Tuesday, May 04, 2004

Dembski's Fantasy Land William Dembski's latest turd tome is entitled The Design Revolution: Answering the Toughest Questions About Intelligent Design. It is nothing more than another repackaging of the same bad arguments he's been making for a decade. But one new aspect of Dembski's delusion is that his ideas have become a source of great interest to serious scientists.

For example, he writes:

Specified complexity is a widely used criterion for detecting design. For instance, when researchers in the search for extraterrestrial intelligence (SETI) look for signs of intelligence from outer space, they are looking for specified complexity. (P. 85-86)

There is some equivocation going on here. It is true, in a vague sort of way, that what SETI researchers hope to find is some radio signal from outer space that carries an intelligible message. If that is all Dembski means by “specified complexity”, then I find nothing objectionable in this statement. But this statement comes at the end of a chapter in which Dembski outlines an elaborate probabilstic apparatus for detecting design in biological structures. Dembski's claim to fame among ID folks is his assertion that his convoluted mathematical arguments from the core of a strong case against evolutionary theory. For Dembski, specified complexity is a technical term in probability theory. It holds that status for no one else. Scientists interested in solving actual problems in the lab do not use Dembski's tools, for the simple reason that they are based on bad arguments and sloppy reasoning. In that sense, it is highly misleading to say that specified complexity is widely used.

He goes on to write:

By arranging these questions sequentially as decision nodes in a flowchart, we can represent specified complexity as a criterion for detecting design. This flowchart is now widely known as the Explanatory Filter. (P. 87)

The questions he has in mind are “Is it contingent? Is it complex? Is it specified?” “It” refers to the event in question.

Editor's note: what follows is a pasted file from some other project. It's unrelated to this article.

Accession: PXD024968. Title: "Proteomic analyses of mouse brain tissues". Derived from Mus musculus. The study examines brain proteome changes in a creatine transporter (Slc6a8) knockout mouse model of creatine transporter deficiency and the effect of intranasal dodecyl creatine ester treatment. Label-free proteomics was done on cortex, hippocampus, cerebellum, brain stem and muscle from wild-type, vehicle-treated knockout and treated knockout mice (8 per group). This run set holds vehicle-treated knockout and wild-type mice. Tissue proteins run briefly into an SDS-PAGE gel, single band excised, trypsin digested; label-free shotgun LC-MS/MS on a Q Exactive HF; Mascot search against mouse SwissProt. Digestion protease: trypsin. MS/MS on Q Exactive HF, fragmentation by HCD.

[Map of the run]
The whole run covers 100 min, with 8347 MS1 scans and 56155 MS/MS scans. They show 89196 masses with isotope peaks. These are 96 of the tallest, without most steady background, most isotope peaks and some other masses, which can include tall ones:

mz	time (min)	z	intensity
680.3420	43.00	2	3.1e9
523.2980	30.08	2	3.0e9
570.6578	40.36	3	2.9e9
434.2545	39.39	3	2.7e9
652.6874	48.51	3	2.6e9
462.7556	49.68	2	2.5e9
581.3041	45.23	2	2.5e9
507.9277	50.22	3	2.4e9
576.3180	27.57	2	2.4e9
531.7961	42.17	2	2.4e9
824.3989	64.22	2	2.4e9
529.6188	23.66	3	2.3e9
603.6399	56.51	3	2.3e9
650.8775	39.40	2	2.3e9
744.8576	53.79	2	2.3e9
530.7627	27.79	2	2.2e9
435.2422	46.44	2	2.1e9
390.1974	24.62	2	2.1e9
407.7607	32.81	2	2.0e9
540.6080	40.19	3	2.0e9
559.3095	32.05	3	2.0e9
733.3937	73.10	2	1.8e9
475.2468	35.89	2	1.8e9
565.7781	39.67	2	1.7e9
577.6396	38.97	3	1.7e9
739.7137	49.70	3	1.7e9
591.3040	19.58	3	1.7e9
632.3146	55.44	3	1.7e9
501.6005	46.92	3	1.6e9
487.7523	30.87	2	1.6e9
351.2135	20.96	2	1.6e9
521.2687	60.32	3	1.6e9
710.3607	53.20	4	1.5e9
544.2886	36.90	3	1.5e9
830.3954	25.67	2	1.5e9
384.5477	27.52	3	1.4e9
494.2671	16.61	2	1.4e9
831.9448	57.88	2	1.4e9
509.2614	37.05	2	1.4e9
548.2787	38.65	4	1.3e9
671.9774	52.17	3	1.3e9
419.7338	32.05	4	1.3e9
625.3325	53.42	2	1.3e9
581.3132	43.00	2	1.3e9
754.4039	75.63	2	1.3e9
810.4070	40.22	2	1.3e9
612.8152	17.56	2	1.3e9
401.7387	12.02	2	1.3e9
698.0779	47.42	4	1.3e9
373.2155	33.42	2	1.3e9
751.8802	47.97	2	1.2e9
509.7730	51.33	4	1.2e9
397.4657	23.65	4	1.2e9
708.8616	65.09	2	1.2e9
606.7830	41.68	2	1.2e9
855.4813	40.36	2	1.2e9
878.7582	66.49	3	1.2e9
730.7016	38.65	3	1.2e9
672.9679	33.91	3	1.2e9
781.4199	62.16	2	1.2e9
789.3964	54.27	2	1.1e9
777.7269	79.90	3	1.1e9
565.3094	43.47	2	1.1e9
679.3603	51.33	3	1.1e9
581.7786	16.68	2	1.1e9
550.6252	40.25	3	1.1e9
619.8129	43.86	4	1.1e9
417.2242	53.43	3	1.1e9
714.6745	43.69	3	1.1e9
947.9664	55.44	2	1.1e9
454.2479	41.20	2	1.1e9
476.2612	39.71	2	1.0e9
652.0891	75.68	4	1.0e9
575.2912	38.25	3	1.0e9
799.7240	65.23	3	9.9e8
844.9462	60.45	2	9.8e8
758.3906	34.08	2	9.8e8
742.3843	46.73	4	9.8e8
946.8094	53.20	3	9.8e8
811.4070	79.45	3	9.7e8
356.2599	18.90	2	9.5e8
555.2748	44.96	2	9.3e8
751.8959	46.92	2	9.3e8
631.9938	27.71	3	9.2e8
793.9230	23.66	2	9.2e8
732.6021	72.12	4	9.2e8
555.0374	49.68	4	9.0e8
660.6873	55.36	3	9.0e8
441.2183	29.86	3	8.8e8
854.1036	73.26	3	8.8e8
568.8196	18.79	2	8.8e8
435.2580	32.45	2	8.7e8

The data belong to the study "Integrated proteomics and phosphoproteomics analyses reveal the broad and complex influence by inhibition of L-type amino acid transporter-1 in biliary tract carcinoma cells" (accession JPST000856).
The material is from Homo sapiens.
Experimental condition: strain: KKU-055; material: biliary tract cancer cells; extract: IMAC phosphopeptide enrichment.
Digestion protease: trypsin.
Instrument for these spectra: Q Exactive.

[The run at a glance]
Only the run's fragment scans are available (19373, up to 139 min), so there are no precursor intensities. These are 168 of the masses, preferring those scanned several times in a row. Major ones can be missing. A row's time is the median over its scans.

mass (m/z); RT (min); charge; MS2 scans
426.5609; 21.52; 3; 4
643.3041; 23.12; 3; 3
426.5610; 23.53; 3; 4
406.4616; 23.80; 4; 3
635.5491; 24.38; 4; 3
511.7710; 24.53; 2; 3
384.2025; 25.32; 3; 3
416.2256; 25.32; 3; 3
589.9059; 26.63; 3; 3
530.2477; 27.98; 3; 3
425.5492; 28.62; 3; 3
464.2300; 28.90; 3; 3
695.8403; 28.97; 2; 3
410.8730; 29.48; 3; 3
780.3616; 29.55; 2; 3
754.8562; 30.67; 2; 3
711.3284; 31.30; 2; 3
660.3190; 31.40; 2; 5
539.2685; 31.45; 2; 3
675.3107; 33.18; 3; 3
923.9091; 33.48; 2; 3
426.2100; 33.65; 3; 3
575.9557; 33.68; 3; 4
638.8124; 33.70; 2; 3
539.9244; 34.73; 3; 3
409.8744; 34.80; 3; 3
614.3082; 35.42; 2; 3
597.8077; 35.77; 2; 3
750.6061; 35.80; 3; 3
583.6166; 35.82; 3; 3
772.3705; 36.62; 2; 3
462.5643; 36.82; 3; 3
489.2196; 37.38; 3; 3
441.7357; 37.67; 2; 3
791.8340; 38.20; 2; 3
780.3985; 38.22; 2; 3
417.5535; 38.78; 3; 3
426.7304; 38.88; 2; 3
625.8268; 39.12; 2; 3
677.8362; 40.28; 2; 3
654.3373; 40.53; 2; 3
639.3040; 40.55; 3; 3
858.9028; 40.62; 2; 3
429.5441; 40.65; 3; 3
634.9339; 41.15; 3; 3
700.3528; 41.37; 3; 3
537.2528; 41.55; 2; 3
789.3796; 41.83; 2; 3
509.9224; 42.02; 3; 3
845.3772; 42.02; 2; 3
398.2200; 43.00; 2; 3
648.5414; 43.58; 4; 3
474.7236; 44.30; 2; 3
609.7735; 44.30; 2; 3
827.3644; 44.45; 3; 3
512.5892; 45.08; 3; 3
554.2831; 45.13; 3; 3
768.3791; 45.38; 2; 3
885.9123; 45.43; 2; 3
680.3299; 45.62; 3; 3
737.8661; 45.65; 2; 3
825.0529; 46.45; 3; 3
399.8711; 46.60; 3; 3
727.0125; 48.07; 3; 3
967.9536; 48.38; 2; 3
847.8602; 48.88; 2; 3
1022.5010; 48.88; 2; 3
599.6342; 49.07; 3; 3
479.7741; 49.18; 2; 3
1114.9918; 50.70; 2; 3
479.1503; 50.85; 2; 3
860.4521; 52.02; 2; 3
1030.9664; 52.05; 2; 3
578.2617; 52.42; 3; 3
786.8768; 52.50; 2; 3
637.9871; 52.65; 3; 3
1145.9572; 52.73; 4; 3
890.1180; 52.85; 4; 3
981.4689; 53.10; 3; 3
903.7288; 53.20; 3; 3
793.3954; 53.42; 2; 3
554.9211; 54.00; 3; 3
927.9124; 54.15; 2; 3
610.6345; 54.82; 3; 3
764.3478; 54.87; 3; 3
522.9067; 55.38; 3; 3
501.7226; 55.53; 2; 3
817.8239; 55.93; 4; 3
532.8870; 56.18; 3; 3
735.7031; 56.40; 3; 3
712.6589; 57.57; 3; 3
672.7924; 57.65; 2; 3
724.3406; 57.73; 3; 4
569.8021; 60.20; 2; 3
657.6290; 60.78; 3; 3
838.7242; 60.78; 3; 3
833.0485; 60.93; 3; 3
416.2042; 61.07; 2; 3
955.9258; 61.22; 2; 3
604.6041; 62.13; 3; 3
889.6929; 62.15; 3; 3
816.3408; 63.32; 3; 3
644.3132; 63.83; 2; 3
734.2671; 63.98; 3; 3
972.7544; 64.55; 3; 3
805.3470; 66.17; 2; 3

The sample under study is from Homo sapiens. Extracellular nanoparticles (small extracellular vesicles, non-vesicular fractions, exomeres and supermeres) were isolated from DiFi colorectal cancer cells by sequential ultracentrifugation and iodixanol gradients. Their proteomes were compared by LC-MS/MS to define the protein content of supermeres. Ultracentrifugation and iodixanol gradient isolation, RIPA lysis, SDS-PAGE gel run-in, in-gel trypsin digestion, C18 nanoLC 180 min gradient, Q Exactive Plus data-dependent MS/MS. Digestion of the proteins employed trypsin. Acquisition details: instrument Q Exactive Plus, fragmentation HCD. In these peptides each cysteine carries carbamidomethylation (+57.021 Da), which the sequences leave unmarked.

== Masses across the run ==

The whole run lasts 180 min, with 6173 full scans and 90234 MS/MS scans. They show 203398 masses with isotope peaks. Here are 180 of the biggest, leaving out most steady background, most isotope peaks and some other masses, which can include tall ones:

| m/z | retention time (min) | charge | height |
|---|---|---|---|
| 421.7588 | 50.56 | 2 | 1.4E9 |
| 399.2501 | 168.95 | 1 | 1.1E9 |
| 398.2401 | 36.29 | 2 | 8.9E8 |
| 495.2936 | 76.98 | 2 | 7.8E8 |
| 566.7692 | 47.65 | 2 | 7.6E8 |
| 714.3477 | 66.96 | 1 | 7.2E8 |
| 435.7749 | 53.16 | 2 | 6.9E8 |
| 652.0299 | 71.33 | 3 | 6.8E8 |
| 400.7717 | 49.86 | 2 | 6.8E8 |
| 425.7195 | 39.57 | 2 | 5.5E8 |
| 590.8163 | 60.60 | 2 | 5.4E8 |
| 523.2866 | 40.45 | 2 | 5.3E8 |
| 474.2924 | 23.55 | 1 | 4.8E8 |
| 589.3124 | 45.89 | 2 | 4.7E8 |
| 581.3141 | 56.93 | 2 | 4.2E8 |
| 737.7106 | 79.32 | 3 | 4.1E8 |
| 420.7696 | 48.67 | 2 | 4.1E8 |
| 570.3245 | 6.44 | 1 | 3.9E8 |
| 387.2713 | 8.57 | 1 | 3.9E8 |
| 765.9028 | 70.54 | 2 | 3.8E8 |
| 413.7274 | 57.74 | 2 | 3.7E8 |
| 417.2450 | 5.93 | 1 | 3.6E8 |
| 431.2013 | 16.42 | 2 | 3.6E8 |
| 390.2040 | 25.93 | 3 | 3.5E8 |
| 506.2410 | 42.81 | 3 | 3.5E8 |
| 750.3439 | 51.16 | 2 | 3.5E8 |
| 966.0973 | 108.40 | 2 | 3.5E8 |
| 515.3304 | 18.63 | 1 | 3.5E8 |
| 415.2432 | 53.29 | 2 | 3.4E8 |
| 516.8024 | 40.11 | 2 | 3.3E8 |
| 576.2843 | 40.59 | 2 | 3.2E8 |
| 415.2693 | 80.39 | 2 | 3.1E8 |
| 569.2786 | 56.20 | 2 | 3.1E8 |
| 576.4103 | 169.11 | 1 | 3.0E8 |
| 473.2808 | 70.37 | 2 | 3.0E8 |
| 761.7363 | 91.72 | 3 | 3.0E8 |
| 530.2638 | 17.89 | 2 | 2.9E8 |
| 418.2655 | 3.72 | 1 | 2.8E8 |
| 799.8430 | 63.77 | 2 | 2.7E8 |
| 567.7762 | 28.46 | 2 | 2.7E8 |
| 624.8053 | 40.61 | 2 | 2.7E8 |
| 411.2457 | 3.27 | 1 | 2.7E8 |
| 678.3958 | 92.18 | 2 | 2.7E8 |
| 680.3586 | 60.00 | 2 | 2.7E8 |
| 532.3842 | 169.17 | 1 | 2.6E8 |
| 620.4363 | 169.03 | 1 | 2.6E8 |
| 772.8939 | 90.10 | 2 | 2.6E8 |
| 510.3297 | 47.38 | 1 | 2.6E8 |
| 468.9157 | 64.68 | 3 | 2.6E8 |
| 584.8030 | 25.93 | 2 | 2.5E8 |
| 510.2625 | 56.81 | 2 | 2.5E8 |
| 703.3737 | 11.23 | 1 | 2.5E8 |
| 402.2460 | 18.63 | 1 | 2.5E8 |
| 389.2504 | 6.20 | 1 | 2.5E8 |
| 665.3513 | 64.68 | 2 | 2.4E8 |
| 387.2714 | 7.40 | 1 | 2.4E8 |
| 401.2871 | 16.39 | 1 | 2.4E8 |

Widely known as the Explanatory Filter? Dembski himself coined the term “Explanatory Filter” to describe the algorithm he uses to determine if a particular event resulted from intelligent design. The only time scientists ever refer to the filter is specifically when they are criticzing Dembski. Like specified complexity, the filter is something that plays no role at all in any serious scientific enterprise. It's existence is widely known only among people who take an interest in evolution/creationism disputes. Once again Dembski is implying that his ideas have gained some currency among scientists.

A third example is:

Certainly the bacterial flagellum is specified. One way to see this is to note that humans developed bidirectional, motor-driven propellers well before they figured out that the flagellum was such a machine. This is not to say that for the biological function of a system to constitute a specification, humans must have independently invented a system that performs the same function. Nevertheless, independent invention makes all the more clear that the system satisfies independent functional requirements and therefore is specified. At any rate, no biologist I know questions whether the functional systems that arise in biology are specified. (P. 111)

One suspects that the biologists Dembski knows form a rather carefully chosen group, but the fact is, once again, that there are no serious scientists who ever use the term “specified” in the way Dembski envisions. In fact, most of the people who have seriously conisdered Dembski's proposal have come to the conclusion that Dembski's ideas about specification are hopelessly vague, and therefore impossible to apply in any nontrivial case.

In each of these examples Dembski is trying to give the impression that scientists find his ideas correct and useful. Actually, they find them to be neither. But since Dembski's book was published by the Christian publisher InterVarsity Press, it is safe to say that the book's intended audience is not likely to know about the current state of affairs in modern biology.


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